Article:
Monochloroborane-Dimethyl Sulfide1


[63348-81-2]  · C2H8BClS  · Monochloroborane-Dimethyl Sulfide  · (MW 110.43)

(hydroborating agent providing access to thexylmonochloroborane,2 dialkylchloroboranes,3a B-chloro bora heterocycles4; reagent for the cleavage of acetals5 and epoxides6)

Alternate Name: MCBS.

Physical Data: d204 1.059 g cm-3.

Solubility: sol dichloromethane, pentane, diethyl ether.

Form Supplied in: colorless liquid.

Preparative Methods: by redistribution of Borane-Dimethyl Sulfide (BMS) and Boron Trichloride.SMe27 and by the reaction of BMS with CCl4.8 The reagent is in an equilibrium with approximately 15% each of BHCl2.SMe2 and BMS.2,8-10

Analysis of Reagent Purity: active hydride is determined by hydrolysis of an aliquot and measuring the hydrogen evolved according to the standard procedure.11 11B NMR (CCl4; d, ppm) -7.2 (t),9 -6.7 (t, JB-H = 131 Hz).7

Handling, Storage, and Precautions: corrosive liquid; flammable; stench; reacts violently with water. Handle and store under nitrogen or argon. Stable indefinitely when stored under nitrogen at 25 °C. Use in a fume hood.

Hydroboration of Alkenes.

Monochloroborane dimethyl disulfide is a more convenient reagent than Monochloroborane Diethyl Etherate. It is stable at room temperature, has higher concentration (9.5 M in BH2Cl), and is soluble in various solvents. MCBS hydroborates both terminal and internal alkenes in less than 2 h at 25 °C in dichloromethane, pentane, or diethyl ether.3a The regioselectivity of addition to alkenes is similar to monochloroborane diethyl etherate. Even relatively hindered alkenes produce dialkylchloroboranes, e.g. a-pinene and 2-ethylapopinene are transformed into B-chlorodiisopinocampheylborane (Dip-chloride)12a and B-chlorobis(2-ethylapoisopinocampheyl)borane (Eap2BCl), respectively. Both are highly enantioselective reducing agents for ketones (see (+)-B-Chlorodiisopinocampheylborane).12

With very hindered alkenes, the hydroboration stops at the monoalkylborane stage. Thus 2,3-dimethyl-2-butene gives cleanly Chloro(thexyl)borane-Dimethyl Sulfide (eq 1),2 a useful hydroborating and reducing agent;2,13-17 for example, it reduces carboxylic acids to aldehydes.17

Nopol methyl ether also reacts with MCBS in 1:1 molar ratio, the intramolecular complexation halting further reaction (eq 2).9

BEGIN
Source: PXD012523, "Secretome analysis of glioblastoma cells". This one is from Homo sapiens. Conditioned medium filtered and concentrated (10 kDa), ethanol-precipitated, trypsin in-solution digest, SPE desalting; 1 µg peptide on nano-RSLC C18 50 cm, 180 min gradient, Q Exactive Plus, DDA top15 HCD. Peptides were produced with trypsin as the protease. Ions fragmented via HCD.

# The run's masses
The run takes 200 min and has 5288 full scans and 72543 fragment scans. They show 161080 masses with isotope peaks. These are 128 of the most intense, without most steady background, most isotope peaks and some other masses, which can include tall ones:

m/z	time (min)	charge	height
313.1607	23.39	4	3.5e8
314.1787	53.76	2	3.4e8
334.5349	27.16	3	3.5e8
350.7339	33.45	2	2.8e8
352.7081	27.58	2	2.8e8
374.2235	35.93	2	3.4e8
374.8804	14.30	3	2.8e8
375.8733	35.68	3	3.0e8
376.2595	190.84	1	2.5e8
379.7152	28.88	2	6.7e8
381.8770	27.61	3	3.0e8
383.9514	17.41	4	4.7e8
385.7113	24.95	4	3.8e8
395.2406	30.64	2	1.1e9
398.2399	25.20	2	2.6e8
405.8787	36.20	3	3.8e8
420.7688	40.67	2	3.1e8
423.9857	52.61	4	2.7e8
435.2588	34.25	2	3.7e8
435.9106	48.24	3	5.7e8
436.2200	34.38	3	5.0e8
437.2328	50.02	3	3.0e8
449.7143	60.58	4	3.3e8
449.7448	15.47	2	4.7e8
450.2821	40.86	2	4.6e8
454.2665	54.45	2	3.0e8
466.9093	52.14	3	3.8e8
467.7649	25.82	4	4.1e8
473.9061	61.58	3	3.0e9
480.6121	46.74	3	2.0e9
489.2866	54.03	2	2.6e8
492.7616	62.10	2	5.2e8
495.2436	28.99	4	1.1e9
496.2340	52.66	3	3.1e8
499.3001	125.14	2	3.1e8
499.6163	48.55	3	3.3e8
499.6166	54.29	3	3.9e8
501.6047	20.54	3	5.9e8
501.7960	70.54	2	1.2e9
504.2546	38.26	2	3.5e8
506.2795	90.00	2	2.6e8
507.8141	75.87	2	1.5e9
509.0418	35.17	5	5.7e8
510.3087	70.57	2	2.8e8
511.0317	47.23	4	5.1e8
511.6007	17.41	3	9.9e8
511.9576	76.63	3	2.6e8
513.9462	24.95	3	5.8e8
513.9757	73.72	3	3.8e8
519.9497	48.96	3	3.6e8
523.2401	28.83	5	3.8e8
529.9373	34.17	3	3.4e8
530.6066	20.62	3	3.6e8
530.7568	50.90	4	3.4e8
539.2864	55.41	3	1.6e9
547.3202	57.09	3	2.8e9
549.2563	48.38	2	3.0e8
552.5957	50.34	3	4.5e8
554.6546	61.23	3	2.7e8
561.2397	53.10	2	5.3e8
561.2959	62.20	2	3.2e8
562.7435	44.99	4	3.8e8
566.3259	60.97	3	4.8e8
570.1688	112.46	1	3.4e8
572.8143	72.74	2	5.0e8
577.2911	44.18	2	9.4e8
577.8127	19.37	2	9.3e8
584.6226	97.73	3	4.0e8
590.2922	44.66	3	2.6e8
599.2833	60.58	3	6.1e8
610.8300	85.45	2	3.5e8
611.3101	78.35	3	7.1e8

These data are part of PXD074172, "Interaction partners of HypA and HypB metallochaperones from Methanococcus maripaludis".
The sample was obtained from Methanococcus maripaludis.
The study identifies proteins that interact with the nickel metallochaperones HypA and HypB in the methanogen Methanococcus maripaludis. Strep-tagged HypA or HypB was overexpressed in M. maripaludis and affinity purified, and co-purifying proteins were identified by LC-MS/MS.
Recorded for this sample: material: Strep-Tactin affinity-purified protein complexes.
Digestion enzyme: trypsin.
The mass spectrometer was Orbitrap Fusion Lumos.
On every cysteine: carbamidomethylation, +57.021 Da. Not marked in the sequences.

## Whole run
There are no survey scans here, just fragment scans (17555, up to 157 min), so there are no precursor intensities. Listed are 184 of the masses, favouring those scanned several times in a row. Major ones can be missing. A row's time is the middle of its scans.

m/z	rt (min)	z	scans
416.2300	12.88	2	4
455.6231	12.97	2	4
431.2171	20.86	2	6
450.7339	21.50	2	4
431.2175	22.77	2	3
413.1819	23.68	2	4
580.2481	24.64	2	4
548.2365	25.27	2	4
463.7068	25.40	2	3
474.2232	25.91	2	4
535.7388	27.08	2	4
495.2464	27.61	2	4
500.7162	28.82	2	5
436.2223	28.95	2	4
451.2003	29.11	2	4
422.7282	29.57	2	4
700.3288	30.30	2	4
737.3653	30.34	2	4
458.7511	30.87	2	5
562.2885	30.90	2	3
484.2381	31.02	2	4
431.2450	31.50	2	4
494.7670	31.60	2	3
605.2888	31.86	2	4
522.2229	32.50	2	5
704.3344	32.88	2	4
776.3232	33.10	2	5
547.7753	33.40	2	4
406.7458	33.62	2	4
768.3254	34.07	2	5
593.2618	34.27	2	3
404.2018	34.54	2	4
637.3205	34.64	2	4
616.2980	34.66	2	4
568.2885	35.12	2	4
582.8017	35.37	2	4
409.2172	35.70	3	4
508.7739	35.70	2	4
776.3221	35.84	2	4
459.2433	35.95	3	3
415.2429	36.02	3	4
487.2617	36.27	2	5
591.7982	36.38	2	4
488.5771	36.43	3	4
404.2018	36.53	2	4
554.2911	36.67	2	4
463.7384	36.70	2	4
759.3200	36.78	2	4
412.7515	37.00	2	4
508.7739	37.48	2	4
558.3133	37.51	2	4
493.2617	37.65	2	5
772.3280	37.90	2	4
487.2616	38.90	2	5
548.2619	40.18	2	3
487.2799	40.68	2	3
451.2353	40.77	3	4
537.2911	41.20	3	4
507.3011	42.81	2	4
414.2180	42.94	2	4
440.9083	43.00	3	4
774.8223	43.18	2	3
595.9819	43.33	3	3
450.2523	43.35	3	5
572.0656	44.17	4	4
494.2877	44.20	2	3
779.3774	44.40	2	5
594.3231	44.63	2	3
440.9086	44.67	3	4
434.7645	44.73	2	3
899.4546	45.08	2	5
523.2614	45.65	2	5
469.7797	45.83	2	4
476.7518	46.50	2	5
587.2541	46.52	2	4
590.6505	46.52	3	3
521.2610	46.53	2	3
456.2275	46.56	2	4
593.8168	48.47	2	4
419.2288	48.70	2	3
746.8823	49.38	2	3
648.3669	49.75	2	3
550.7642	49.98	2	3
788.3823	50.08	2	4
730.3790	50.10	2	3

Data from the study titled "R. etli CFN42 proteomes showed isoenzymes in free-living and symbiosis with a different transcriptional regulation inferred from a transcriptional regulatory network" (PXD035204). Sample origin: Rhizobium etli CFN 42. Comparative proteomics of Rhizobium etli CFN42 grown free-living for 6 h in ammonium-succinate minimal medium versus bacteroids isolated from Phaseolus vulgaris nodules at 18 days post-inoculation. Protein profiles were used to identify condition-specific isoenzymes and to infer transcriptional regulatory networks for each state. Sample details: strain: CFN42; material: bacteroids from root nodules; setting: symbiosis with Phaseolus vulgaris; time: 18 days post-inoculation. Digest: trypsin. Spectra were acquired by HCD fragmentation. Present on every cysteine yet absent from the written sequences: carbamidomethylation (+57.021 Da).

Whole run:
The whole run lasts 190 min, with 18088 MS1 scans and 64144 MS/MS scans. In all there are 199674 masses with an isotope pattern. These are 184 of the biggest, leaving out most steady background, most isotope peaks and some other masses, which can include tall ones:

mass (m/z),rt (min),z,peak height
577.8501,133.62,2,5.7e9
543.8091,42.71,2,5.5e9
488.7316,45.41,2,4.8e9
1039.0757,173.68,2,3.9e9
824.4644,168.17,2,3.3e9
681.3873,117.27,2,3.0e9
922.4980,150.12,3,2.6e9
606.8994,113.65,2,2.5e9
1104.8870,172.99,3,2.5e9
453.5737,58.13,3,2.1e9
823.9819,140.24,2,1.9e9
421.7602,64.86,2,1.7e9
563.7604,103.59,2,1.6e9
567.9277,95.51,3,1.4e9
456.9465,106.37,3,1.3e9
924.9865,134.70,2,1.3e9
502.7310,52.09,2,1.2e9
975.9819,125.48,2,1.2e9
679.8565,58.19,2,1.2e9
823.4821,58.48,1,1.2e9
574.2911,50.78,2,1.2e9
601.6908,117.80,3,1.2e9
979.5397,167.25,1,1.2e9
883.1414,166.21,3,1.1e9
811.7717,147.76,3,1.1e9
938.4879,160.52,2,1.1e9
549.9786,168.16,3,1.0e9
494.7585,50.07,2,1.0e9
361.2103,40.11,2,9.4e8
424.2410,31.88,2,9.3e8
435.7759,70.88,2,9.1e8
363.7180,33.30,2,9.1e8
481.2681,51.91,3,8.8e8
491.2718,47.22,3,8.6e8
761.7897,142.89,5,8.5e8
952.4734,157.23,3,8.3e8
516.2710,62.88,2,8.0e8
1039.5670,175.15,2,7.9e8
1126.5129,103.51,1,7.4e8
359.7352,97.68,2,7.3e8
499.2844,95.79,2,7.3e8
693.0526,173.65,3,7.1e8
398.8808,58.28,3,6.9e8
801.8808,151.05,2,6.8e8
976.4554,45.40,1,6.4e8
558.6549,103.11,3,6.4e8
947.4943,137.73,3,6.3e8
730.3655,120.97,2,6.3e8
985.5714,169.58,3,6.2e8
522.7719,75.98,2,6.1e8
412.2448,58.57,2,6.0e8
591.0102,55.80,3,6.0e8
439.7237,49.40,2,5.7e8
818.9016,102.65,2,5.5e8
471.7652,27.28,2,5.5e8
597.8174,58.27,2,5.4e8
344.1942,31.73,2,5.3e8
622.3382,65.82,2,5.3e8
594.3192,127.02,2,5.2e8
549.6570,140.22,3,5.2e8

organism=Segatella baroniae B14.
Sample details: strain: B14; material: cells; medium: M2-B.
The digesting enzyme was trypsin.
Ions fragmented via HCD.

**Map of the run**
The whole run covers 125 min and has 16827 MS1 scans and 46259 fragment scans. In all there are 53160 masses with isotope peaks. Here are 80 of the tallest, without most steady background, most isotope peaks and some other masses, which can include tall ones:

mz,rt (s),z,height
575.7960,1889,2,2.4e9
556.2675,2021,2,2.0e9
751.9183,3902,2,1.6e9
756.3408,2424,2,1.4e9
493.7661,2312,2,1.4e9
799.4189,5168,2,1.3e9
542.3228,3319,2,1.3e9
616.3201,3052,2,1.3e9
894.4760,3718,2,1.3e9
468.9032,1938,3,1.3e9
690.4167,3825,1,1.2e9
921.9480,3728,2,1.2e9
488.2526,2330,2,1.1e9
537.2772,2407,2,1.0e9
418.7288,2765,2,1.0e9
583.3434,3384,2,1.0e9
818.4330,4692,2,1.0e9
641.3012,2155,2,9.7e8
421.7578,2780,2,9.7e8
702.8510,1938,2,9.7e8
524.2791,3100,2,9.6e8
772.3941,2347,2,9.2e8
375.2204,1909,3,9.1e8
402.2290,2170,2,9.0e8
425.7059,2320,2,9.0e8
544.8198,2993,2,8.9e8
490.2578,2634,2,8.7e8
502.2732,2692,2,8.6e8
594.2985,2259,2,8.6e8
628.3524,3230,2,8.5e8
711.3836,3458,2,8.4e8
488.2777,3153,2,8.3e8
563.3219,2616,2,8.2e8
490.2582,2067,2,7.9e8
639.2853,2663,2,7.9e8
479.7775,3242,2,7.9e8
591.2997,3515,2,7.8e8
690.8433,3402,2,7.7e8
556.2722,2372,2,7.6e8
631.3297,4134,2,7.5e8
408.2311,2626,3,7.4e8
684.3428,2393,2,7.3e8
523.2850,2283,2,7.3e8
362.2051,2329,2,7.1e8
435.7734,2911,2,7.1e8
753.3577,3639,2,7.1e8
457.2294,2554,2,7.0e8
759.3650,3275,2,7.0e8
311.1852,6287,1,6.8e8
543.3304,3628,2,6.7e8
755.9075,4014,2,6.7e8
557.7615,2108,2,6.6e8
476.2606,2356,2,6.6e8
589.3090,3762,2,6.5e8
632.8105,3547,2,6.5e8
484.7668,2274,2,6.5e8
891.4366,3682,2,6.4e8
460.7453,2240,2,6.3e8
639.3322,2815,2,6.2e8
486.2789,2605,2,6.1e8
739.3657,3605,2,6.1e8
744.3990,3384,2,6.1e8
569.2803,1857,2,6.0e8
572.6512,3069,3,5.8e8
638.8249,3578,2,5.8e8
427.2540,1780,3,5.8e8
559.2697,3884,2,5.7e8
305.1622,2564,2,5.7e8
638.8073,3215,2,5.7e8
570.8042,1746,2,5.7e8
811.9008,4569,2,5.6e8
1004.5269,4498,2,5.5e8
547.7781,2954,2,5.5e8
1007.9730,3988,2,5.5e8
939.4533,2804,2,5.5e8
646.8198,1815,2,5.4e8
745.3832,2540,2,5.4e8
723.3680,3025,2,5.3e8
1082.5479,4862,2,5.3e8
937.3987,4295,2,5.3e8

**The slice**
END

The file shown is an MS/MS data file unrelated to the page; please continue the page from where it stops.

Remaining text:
Synthesis of (E)- and (Z)-Alkenes and Ketones.

Dialkylchloroboranes are useful synthetic intermediates. They are readily methanolyzed, affording methyl dialkylborinates, which can be further transformed into ketones by the Dichloromethyl Methyl Ether (DCME) reaction (eq 3).3

The hydride reduction (hydridation) of dialkylchloroboranes provides access to a variety of dialkylboranes not available by direct hydroboration with borane itself.18 These dialkylboranes are convenient intermediates for the Zweifel synthesis of (E)-19 (eq 4) and (Z)-disubstituted20 alkenes and trisubstituted alkenes.21

Only one R group of R2BCl is utilized in these reactions and an excess of a terminal alkyne has to be used to minimize dihydroboration. These inconveniences can be circumvented by using alkenylborinate intermediates22 or alkyldibromoboranes (see Dibromoborane-Dimethyl Sulfide).

Cyclic Hydroboration of Dienes.

Hydroboration of 1,5-cyclooctadiene4 and 1,3,5,7-cyclooctatetraene23 with MCBS gives B-chloro-9-BBN and the 2,6-diboraadamantane skeleton, respectively. B-Chloro-9-BBN is useful for the preparation of 9-Borabicyclo[3.3.1]nonane derivatives not directly available by hydroboration with 9-BBN, e.g. allenyl-9-BBN, a reagent for the synthesis of homopropargylic alcohols.24

Cyclic hydroboration with MCBS has been used in the synthesis of a hydrozaulene skeleton with three contiguous chiral centers (eq 5).25 MCBS is more reactive than Thexylborane in this transformation.

Synthesis of Aldehydes, Ketones, and Acids.